The Alien WayGordon R. Dickson
THE ALIEN WAY
Gordon R. Dickson
START SCIENCE FICTION
An Imprint of Start Publishing LLC
New York, New York
THE ALIEN WAY © 1965 by Gordon R. Dickson. © 1993 by Gordon R. Dickson.
First Start Science Fiction edition 2013.
All Rights Reserved. No part of this book may be reproduced in any manner without the express written consent of the publisher, except in the case of brief excerpts in critical reviews or articles. All inquiries should be addressed to Start Science Fiction, 609 Greenwich Street, 6th Floor, New York, NY 10014.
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...Turning in his sleep, Jason Barchar rolled over so that the weight of his head was upon the right side of his skull, under which the receiver had been implanted. The area was still tender, even two months after the operation, so that he rolled a little further, until he was almost on his stomach, and went back to dreaming about the bears.
He was dreaming that he was again out on the hillside in the Canadian Rockies, where he had actually been six years before. He was lying very still in the spring sunlight, with the wide-angle binoculars at his eyes, looking down into a small natural meadow with only a few birch and spruce scattered through it. The stiff, broken stalks of winter-killed grass among the new growth pricked his wrists where his leather jacket had pulled back to expose the skin, and his elbows were sore from contact with the rock under the damp surface skin of earth, but he paid no attention. Below there were about two-dozen of the bears, and the spring fury of mating and battles was on them. The brown and black cubs were mostly already up in the trees, and the females were hanging back. But just below him, in the weedy lists of a little open arena, two males stalked each other, up on hind legs, necks arched snakelike and heads thrust forward in rage.
They were lost in their rages. They did not see him up on the hillside, or the females hanging back, or the cubs in the trees, and they did not care. There was nothing left for either of them but the other bear facing him. They were almost formal and completely honest, in their advancings and their shuffling retreats. Jase’s heart beat with theirs. It was what had made him a naturalist-which like all important work was a way of thinking, not just the application of a lot of book knowledge as people thought-and thinking that did not understand things like this spring fighting of the bears.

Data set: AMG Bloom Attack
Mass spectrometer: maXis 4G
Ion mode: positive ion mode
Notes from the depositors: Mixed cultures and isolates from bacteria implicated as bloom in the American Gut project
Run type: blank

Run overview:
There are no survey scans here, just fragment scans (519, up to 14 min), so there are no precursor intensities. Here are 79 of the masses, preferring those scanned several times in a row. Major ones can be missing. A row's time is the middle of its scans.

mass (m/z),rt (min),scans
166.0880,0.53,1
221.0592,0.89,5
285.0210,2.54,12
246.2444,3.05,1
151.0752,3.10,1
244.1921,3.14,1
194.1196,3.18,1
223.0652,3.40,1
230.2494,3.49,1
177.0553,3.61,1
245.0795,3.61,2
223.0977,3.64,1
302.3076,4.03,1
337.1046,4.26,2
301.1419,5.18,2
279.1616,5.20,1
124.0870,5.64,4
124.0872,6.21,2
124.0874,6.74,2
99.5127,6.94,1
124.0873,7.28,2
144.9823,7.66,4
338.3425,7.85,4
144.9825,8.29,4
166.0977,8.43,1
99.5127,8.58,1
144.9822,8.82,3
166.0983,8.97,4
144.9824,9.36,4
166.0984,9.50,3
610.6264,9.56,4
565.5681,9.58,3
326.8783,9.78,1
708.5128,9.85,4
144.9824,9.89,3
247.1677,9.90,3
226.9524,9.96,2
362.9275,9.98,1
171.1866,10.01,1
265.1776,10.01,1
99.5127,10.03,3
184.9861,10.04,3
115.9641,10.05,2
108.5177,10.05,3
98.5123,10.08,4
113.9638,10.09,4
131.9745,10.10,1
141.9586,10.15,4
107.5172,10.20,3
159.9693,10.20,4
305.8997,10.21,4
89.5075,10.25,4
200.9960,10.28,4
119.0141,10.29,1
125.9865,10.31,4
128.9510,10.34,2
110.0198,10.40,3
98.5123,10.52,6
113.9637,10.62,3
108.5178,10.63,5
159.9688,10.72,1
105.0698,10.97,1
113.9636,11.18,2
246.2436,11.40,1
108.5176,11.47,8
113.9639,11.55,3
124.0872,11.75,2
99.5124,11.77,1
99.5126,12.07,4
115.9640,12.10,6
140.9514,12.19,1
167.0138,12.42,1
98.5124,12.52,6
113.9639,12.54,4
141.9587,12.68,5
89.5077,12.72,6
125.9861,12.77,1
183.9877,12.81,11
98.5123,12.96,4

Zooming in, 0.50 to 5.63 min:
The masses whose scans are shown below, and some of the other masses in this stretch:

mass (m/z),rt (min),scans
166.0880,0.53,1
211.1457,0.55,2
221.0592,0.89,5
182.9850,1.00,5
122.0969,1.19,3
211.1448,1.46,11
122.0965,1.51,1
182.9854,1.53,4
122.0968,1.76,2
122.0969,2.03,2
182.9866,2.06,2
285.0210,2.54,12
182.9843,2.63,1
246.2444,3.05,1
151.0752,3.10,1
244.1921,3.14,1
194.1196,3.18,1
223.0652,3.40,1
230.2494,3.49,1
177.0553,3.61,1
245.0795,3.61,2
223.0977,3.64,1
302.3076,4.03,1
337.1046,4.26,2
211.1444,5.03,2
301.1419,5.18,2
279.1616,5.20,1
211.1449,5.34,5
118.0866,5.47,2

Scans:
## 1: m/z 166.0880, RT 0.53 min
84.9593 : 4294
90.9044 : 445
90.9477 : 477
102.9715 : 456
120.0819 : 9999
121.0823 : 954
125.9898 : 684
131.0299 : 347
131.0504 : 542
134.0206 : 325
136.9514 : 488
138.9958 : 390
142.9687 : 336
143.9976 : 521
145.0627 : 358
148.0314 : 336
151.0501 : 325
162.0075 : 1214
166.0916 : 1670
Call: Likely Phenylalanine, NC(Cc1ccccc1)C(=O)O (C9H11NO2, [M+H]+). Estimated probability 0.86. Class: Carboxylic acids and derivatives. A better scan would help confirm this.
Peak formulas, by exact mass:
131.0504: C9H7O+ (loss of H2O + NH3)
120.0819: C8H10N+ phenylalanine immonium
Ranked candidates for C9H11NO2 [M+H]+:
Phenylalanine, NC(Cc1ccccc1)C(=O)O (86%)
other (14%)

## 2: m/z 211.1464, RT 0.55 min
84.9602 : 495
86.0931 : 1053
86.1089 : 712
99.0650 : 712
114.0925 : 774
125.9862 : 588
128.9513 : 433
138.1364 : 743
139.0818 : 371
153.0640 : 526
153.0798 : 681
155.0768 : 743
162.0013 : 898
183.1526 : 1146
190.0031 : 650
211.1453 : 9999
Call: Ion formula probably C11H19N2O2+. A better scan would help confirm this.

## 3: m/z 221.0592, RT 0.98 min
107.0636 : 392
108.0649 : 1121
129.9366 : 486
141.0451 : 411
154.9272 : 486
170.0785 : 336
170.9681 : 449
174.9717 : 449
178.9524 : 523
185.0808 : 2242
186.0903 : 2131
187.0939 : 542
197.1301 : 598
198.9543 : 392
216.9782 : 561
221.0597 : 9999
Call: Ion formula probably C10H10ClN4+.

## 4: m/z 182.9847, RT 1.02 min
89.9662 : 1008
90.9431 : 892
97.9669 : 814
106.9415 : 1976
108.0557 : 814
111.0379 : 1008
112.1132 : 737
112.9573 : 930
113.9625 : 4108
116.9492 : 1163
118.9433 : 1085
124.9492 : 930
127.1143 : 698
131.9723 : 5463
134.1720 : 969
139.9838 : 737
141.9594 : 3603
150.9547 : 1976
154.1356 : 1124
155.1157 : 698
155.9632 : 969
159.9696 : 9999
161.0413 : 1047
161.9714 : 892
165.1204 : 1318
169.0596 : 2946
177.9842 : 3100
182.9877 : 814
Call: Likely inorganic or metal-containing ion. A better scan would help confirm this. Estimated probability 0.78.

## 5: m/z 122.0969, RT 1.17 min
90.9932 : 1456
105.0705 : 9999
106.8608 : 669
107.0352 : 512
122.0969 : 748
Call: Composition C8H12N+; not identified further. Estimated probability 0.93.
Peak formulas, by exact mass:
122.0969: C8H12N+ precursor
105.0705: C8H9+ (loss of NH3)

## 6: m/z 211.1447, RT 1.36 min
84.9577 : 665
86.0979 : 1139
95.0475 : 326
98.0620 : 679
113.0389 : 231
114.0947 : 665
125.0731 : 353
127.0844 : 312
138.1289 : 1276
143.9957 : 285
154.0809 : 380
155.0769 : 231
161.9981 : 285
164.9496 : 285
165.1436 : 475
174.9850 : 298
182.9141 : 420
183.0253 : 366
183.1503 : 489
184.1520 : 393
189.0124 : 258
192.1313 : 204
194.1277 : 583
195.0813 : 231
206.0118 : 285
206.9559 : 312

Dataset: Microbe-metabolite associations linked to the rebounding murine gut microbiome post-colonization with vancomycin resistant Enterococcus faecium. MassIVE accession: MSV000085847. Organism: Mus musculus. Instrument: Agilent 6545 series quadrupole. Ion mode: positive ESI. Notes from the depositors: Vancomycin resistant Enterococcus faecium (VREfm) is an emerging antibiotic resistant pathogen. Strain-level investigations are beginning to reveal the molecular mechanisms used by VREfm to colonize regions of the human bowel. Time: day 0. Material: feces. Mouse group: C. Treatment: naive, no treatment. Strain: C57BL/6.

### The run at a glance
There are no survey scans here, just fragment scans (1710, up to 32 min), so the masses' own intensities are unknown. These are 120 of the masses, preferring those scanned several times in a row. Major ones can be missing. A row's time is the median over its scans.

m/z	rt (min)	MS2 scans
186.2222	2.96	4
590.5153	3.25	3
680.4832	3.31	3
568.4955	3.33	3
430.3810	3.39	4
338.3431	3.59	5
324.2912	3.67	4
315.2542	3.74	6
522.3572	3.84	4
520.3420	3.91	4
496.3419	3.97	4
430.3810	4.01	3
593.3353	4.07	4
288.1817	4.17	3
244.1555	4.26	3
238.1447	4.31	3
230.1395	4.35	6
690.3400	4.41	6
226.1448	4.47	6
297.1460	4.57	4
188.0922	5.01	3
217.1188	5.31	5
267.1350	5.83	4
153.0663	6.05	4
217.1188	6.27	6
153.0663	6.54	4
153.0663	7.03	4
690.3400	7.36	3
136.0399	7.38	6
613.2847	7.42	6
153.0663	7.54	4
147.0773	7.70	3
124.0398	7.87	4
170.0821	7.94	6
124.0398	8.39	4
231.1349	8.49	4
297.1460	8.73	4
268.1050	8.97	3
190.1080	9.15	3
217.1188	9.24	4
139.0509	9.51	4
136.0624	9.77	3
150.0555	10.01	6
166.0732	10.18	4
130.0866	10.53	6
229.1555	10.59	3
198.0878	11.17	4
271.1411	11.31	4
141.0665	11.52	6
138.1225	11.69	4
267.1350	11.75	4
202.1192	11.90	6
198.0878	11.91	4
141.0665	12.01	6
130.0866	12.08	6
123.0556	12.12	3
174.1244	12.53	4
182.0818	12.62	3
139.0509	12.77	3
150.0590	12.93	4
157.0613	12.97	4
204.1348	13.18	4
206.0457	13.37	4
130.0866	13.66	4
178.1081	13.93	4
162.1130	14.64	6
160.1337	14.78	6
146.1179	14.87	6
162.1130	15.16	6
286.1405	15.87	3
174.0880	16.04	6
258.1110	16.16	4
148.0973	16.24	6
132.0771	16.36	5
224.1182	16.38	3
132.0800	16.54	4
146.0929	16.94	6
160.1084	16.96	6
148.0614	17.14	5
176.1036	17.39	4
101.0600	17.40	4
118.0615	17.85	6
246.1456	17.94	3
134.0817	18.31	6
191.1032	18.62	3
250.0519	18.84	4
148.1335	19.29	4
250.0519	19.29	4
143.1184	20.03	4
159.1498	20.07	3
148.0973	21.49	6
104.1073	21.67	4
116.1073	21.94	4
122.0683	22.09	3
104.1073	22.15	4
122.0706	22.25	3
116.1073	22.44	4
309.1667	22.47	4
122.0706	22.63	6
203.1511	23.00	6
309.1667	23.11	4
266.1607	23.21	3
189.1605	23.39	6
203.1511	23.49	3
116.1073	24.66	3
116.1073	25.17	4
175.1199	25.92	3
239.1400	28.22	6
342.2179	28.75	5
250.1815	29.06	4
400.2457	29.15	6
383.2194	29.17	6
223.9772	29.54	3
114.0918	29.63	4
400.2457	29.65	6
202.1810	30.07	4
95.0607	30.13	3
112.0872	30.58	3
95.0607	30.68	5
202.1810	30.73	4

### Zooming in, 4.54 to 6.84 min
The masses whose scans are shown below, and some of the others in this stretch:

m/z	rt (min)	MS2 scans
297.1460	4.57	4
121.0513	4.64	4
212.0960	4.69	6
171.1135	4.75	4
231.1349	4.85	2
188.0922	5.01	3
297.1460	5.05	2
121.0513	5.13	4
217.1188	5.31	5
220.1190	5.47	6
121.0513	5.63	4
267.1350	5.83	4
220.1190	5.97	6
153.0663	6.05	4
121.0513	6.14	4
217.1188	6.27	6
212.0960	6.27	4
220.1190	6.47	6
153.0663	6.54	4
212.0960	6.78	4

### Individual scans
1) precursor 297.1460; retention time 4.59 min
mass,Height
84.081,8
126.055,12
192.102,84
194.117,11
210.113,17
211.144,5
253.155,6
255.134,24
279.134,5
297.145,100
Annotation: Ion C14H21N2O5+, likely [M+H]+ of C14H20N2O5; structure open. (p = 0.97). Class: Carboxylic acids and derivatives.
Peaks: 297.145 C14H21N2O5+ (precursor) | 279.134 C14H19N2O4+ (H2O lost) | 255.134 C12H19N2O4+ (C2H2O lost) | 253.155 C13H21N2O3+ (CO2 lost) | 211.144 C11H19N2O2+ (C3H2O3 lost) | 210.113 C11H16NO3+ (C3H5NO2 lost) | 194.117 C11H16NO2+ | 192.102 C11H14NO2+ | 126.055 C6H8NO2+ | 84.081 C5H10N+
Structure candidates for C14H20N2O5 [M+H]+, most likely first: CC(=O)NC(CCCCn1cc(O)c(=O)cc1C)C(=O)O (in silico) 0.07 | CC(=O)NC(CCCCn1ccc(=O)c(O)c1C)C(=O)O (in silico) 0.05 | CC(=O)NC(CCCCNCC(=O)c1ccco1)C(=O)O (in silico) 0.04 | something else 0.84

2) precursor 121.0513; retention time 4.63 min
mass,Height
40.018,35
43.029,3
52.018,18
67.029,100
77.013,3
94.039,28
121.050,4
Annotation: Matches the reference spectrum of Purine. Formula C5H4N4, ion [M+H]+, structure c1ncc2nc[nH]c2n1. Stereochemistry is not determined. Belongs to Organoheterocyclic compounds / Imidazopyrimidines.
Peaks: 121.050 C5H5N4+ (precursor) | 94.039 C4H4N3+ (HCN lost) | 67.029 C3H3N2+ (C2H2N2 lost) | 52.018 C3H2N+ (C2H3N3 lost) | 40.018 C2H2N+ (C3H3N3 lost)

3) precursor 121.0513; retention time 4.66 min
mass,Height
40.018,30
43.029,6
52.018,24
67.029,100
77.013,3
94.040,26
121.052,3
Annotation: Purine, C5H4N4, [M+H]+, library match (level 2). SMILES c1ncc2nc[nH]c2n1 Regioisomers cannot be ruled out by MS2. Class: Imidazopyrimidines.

They thought the urge to fight, the fighting and the winning or losing, was a simple matter of automatic instinct and easy reflex. But it was not so. There was custom to it, and a complex of experience operating on the part of each combatant. There was desire, and decision, and courage required from each bear. There was hope and fear, and the need to tell a bluff from a true threat. There were many factors entering into each situation in the meadow, each combat—and no two combats were ever alike.
So Jase dreamed that he watched and learned from the bears. While the hum of the insects in his dream blended with the hum of the air-conditioner in his bedroom window, and in the window of his living room beyond. The whole dark, brickwalled apartment in the stifling, rainy June night was a cool cave of isolation set off from the unsleeping, night-time streets of Washington, D.C., outside, where the cabs rolled all night long over the glistening asphalt, past the traffic signals and the neon signs of restaurants.